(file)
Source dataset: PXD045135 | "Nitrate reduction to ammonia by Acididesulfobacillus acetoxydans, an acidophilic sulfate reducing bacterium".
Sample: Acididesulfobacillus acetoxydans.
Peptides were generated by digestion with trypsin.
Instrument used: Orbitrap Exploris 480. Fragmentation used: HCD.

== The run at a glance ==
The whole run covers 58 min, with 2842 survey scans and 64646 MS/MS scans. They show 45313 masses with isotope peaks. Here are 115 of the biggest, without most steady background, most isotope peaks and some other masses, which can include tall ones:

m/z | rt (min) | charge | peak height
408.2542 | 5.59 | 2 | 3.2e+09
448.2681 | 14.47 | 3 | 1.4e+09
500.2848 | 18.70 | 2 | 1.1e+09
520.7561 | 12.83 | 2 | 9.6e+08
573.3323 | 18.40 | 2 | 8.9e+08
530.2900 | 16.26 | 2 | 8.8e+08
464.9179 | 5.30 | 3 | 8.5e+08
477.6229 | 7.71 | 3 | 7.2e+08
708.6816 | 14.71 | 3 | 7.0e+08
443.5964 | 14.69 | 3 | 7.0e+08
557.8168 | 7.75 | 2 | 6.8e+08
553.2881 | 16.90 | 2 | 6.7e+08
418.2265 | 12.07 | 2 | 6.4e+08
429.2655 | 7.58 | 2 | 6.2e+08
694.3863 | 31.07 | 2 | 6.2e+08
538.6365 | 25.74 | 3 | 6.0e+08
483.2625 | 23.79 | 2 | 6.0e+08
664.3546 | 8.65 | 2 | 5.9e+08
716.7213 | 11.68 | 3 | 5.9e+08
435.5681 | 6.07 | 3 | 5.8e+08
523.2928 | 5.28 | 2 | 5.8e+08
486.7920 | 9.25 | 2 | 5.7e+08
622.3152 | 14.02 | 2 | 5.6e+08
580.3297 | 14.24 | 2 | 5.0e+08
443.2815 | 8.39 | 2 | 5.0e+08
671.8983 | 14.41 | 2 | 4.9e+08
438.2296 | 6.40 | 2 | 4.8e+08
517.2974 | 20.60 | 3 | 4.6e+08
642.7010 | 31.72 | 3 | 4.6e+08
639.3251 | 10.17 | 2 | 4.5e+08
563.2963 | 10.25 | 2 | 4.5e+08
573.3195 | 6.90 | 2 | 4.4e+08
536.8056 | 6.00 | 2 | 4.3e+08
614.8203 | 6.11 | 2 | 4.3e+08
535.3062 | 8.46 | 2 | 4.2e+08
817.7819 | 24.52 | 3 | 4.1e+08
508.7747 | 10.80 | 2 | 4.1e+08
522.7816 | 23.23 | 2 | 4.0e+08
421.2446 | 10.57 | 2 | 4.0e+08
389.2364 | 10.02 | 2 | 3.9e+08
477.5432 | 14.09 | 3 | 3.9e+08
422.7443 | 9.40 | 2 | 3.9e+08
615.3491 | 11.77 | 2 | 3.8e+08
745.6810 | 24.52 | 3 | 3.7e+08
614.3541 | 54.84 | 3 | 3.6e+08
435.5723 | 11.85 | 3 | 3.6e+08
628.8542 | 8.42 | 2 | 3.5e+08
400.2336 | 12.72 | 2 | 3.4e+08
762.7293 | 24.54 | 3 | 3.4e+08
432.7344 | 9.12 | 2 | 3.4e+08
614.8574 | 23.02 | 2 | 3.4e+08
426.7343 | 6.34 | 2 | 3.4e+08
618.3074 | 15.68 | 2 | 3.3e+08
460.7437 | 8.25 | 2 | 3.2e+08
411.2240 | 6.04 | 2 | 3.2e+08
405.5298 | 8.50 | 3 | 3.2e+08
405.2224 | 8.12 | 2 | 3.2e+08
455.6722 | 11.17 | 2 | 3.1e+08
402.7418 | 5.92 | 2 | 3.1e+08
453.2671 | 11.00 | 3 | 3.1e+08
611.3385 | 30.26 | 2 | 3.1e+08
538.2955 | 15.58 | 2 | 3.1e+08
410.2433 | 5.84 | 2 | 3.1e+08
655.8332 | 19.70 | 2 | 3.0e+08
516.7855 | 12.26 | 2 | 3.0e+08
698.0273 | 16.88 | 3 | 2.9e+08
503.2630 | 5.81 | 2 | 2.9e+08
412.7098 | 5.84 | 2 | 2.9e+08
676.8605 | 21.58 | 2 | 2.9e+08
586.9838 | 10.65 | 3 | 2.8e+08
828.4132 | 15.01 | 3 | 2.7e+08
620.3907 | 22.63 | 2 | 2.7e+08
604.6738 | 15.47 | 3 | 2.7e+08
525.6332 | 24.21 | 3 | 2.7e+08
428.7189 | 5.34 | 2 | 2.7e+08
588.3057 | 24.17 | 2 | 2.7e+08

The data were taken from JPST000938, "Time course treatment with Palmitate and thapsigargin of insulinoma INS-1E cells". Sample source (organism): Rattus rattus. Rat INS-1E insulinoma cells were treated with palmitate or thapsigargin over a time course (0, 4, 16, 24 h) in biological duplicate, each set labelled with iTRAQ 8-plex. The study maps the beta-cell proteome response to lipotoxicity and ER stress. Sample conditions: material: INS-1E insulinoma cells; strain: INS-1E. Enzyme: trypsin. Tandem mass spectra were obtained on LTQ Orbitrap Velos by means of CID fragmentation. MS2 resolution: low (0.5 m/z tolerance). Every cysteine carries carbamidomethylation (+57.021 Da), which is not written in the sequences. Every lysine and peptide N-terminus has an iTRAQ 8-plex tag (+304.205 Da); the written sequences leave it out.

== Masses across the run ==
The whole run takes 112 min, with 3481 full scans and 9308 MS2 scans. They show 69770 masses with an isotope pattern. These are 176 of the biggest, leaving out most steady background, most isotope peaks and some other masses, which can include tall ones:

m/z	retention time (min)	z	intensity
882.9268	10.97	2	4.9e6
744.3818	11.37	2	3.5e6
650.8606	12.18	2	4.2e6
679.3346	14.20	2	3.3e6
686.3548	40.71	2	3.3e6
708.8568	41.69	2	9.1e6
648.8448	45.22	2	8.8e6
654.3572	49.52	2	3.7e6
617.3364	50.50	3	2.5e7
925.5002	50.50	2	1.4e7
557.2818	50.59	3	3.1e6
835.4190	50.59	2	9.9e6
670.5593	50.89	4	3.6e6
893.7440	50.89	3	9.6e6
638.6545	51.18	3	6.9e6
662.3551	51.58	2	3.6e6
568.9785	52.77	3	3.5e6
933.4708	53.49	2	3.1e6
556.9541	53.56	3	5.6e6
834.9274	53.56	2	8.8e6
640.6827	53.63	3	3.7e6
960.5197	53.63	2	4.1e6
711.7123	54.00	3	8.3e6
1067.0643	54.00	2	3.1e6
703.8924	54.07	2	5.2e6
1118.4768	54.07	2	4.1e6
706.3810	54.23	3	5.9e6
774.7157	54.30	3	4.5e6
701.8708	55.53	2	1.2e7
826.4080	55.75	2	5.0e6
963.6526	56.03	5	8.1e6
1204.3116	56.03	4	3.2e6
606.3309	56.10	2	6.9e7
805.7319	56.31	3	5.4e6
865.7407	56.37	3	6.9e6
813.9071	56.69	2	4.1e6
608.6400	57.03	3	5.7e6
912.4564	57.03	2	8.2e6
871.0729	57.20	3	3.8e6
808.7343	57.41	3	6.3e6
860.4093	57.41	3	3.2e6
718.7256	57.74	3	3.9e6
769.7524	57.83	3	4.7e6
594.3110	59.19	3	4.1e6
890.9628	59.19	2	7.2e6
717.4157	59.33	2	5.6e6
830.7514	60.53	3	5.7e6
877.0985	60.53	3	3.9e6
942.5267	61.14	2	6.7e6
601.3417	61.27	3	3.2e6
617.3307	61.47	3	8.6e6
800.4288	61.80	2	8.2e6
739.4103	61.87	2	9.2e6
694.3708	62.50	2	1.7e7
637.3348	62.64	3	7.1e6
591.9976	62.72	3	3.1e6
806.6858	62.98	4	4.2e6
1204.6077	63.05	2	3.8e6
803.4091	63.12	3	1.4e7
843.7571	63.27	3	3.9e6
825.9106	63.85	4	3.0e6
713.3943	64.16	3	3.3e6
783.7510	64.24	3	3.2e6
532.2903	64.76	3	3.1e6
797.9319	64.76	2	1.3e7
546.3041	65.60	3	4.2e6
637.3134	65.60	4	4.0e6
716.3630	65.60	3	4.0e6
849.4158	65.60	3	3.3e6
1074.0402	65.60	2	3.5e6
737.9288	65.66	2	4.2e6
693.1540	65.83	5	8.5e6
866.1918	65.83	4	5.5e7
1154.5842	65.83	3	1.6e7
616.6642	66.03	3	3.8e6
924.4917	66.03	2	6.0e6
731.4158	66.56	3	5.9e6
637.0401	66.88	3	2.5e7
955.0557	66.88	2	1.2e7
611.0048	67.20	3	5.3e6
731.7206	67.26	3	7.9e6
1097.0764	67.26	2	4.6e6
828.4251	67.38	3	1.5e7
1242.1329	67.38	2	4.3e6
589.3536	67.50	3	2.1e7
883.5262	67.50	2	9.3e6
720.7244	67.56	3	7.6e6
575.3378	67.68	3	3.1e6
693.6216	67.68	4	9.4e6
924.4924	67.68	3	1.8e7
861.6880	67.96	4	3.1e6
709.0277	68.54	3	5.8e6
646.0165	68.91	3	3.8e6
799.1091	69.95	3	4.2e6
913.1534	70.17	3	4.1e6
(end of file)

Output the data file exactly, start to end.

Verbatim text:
Source dataset: PXD045135 | "Nitrate reduction to ammonia by Acididesulfobacillus acetoxydans, an acidophilic sulfate reducing bacterium".
Sample: Acididesulfobacillus acetoxydans.
Peptides were generated by digestion with trypsin.
Instrument used: Orbitrap Exploris 480. Fragmentation used: HCD.

== The run at a glance ==
The whole run covers 58 min, with 2842 survey scans and 64646 MS/MS scans. They show 45313 masses with isotope peaks. Here are 115 of the biggest, without most steady background, most isotope peaks and some other masses, which can include tall ones:

m/z | rt (min) | charge | peak height
408.2542 | 5.59 | 2 | 3.2e+09
448.2681 | 14.47 | 3 | 1.4e+09
500.2848 | 18.70 | 2 | 1.1e+09
520.7561 | 12.83 | 2 | 9.6e+08
573.3323 | 18.40 | 2 | 8.9e+08
530.2900 | 16.26 | 2 | 8.8e+08
464.9179 | 5.30 | 3 | 8.5e+08
477.6229 | 7.71 | 3 | 7.2e+08
708.6816 | 14.71 | 3 | 7.0e+08
443.5964 | 14.69 | 3 | 7.0e+08
557.8168 | 7.75 | 2 | 6.8e+08
553.2881 | 16.90 | 2 | 6.7e+08
418.2265 | 12.07 | 2 | 6.4e+08
429.2655 | 7.58 | 2 | 6.2e+08
694.3863 | 31.07 | 2 | 6.2e+08
538.6365 | 25.74 | 3 | 6.0e+08
483.2625 | 23.79 | 2 | 6.0e+08
664.3546 | 8.65 | 2 | 5.9e+08
716.7213 | 11.68 | 3 | 5.9e+08
435.5681 | 6.07 | 3 | 5.8e+08
523.2928 | 5.28 | 2 | 5.8e+08
486.7920 | 9.25 | 2 | 5.7e+08
622.3152 | 14.02 | 2 | 5.6e+08
580.3297 | 14.24 | 2 | 5.0e+08
443.2815 | 8.39 | 2 | 5.0e+08
671.8983 | 14.41 | 2 | 4.9e+08
438.2296 | 6.40 | 2 | 4.8e+08
517.2974 | 20.60 | 3 | 4.6e+08
642.7010 | 31.72 | 3 | 4.6e+08
639.3251 | 10.17 | 2 | 4.5e+08
563.2963 | 10.25 | 2 | 4.5e+08
573.3195 | 6.90 | 2 | 4.4e+08
536.8056 | 6.00 | 2 | 4.3e+08
614.8203 | 6.11 | 2 | 4.3e+08
535.3062 | 8.46 | 2 | 4.2e+08
817.7819 | 24.52 | 3 | 4.1e+08
508.7747 | 10.80 | 2 | 4.1e+08
522.7816 | 23.23 | 2 | 4.0e+08
421.2446 | 10.57 | 2 | 4.0e+08
389.2364 | 10.02 | 2 | 3.9e+08
477.5432 | 14.09 | 3 | 3.9e+08
422.7443 | 9.40 | 2 | 3.9e+08
615.3491 | 11.77 | 2 | 3.8e+08
745.6810 | 24.52 | 3 | 3.7e+08
614.3541 | 54.84 | 3 | 3.6e+08
435.5723 | 11.85 | 3 | 3.6e+08
628.8542 | 8.42 | 2 | 3.5e+08
400.2336 | 12.72 | 2 | 3.4e+08
762.7293 | 24.54 | 3 | 3.4e+08
432.7344 | 9.12 | 2 | 3.4e+08
614.8574 | 23.02 | 2 | 3.4e+08
426.7343 | 6.34 | 2 | 3.4e+08
618.3074 | 15.68 | 2 | 3.3e+08
460.7437 | 8.25 | 2 | 3.2e+08
411.2240 | 6.04 | 2 | 3.2e+08
405.5298 | 8.50 | 3 | 3.2e+08
405.2224 | 8.12 | 2 | 3.2e+08
455.6722 | 11.17 | 2 | 3.1e+08
402.7418 | 5.92 | 2 | 3.1e+08
453.2671 | 11.00 | 3 | 3.1e+08
611.3385 | 30.26 | 2 | 3.1e+08
538.2955 | 15.58 | 2 | 3.1e+08
410.2433 | 5.84 | 2 | 3.1e+08
655.8332 | 19.70 | 2 | 3.0e+08
516.7855 | 12.26 | 2 | 3.0e+08
698.0273 | 16.88 | 3 | 2.9e+08
503.2630 | 5.81 | 2 | 2.9e+08
412.7098 | 5.84 | 2 | 2.9e+08
676.8605 | 21.58 | 2 | 2.9e+08
586.9838 | 10.65 | 3 | 2.8e+08
828.4132 | 15.01 | 3 | 2.7e+08
620.3907 | 22.63 | 2 | 2.7e+08
604.6738 | 15.47 | 3 | 2.7e+08
525.6332 | 24.21 | 3 | 2.7e+08
428.7189 | 5.34 | 2 | 2.7e+08
588.3057 | 24.17 | 2 | 2.7e+08

The data were taken from JPST000938, "Time course treatment with Palmitate and thapsigargin of insulinoma INS-1E cells". Sample source (organism): Rattus rattus. Rat INS-1E insulinoma cells were treated with palmitate or thapsigargin over a time course (0, 4, 16, 24 h) in biological duplicate, each set labelled with iTRAQ 8-plex. The study maps the beta-cell proteome response to lipotoxicity and ER stress. Sample conditions: material: INS-1E insulinoma cells; strain: INS-1E. Enzyme: trypsin. Tandem mass spectra were obtained on LTQ Orbitrap Velos by means of CID fragmentation. MS2 resolution: low (0.5 m/z tolerance). Every cysteine carries carbamidomethylation (+57.021 Da), which is not written in the sequences. Every lysine and peptide N-terminus has an iTRAQ 8-plex tag (+304.205 Da); the written sequences leave it out.

== Masses across the run ==
The whole run takes 112 min, with 3481 full scans and 9308 MS2 scans. They show 69770 masses with an isotope pattern. These are 176 of the biggest, leaving out most steady background, most isotope peaks and some other masses, which can include tall ones:

m/z	retention time (min)	z	intensity
882.9268	10.97	2	4.9e6
744.3818	11.37	2	3.5e6
650.8606	12.18	2	4.2e6
679.3346	14.20	2	3.3e6
686.3548	40.71	2	3.3e6
708.8568	41.69	2	9.1e6
648.8448	45.22	2	8.8e6
654.3572	49.52	2	3.7e6
617.3364	50.50	3	2.5e7
925.5002	50.50	2	1.4e7
557.2818	50.59	3	3.1e6
835.4190	50.59	2	9.9e6
670.5593	50.89	4	3.6e6
893.7440	50.89	3	9.6e6
638.6545	51.18	3	6.9e6
662.3551	51.58	2	3.6e6
568.9785	52.77	3	3.5e6
933.4708	53.49	2	3.1e6
556.9541	53.56	3	5.6e6
834.9274	53.56	2	8.8e6
640.6827	53.63	3	3.7e6
960.5197	53.63	2	4.1e6
711.7123	54.00	3	8.3e6
1067.0643	54.00	2	3.1e6
703.8924	54.07	2	5.2e6
1118.4768	54.07	2	4.1e6
706.3810	54.23	3	5.9e6
774.7157	54.30	3	4.5e6
701.8708	55.53	2	1.2e7
826.4080	55.75	2	5.0e6
963.6526	56.03	5	8.1e6
1204.3116	56.03	4	3.2e6
606.3309	56.10	2	6.9e7
805.7319	56.31	3	5.4e6
865.7407	56.37	3	6.9e6
813.9071	56.69	2	4.1e6
608.6400	57.03	3	5.7e6
912.4564	57.03	2	8.2e6
871.0729	57.20	3	3.8e6
808.7343	57.41	3	6.3e6
860.4093	57.41	3	3.2e6
718.7256	57.74	3	3.9e6
769.7524	57.83	3	4.7e6
594.3110	59.19	3	4.1e6
890.9628	59.19	2	7.2e6
717.4157	59.33	2	5.6e6
830.7514	60.53	3	5.7e6
877.0985	60.53	3	3.9e6
942.5267	61.14	2	6.7e6
601.3417	61.27	3	3.2e6
617.3307	61.47	3	8.6e6
800.4288	61.80	2	8.2e6
739.4103	61.87	2	9.2e6
694.3708	62.50	2	1.7e7
637.3348	62.64	3	7.1e6
591.9976	62.72	3	3.1e6
806.6858	62.98	4	4.2e6
1204.6077	63.05	2	3.8e6
803.4091	63.12	3	1.4e7
843.7571	63.27	3	3.9e6
825.9106	63.85	4	3.0e6
713.3943	64.16	3	3.3e6
783.7510	64.24	3	3.2e6
532.2903	64.76	3	3.1e6
797.9319	64.76	2	1.3e7
546.3041	65.60	3	4.2e6
637.3134	65.60	4	4.0e6
716.3630	65.60	3	4.0e6
849.4158	65.60	3	3.3e6
1074.0402	65.60	2	3.5e6
737.9288	65.66	2	4.2e6
693.1540	65.83	5	8.5e6
866.1918	65.83	4	5.5e7
1154.5842	65.83	3	1.6e7
616.6642	66.03	3	3.8e6
924.4917	66.03	2	6.0e6
731.4158	66.56	3	5.9e6
637.0401	66.88	3	2.5e7
955.0557	66.88	2	1.2e7
611.0048	67.20	3	5.3e6
731.7206	67.26	3	7.9e6
1097.0764	67.26	2	4.6e6
828.4251	67.38	3	1.5e7
1242.1329	67.38	2	4.3e6
589.3536	67.50	3	2.1e7
883.5262	67.50	2	9.3e6
720.7244	67.56	3	7.6e6
575.3378	67.68	3	3.1e6
693.6216	67.68	4	9.4e6
924.4924	67.68	3	1.8e7
861.6880	67.96	4	3.1e6
709.0277	68.54	3	5.8e6
646.0165	68.91	3	3.8e6
799.1091	69.95	3	4.2e6
913.1534	70.17	3	4.1e6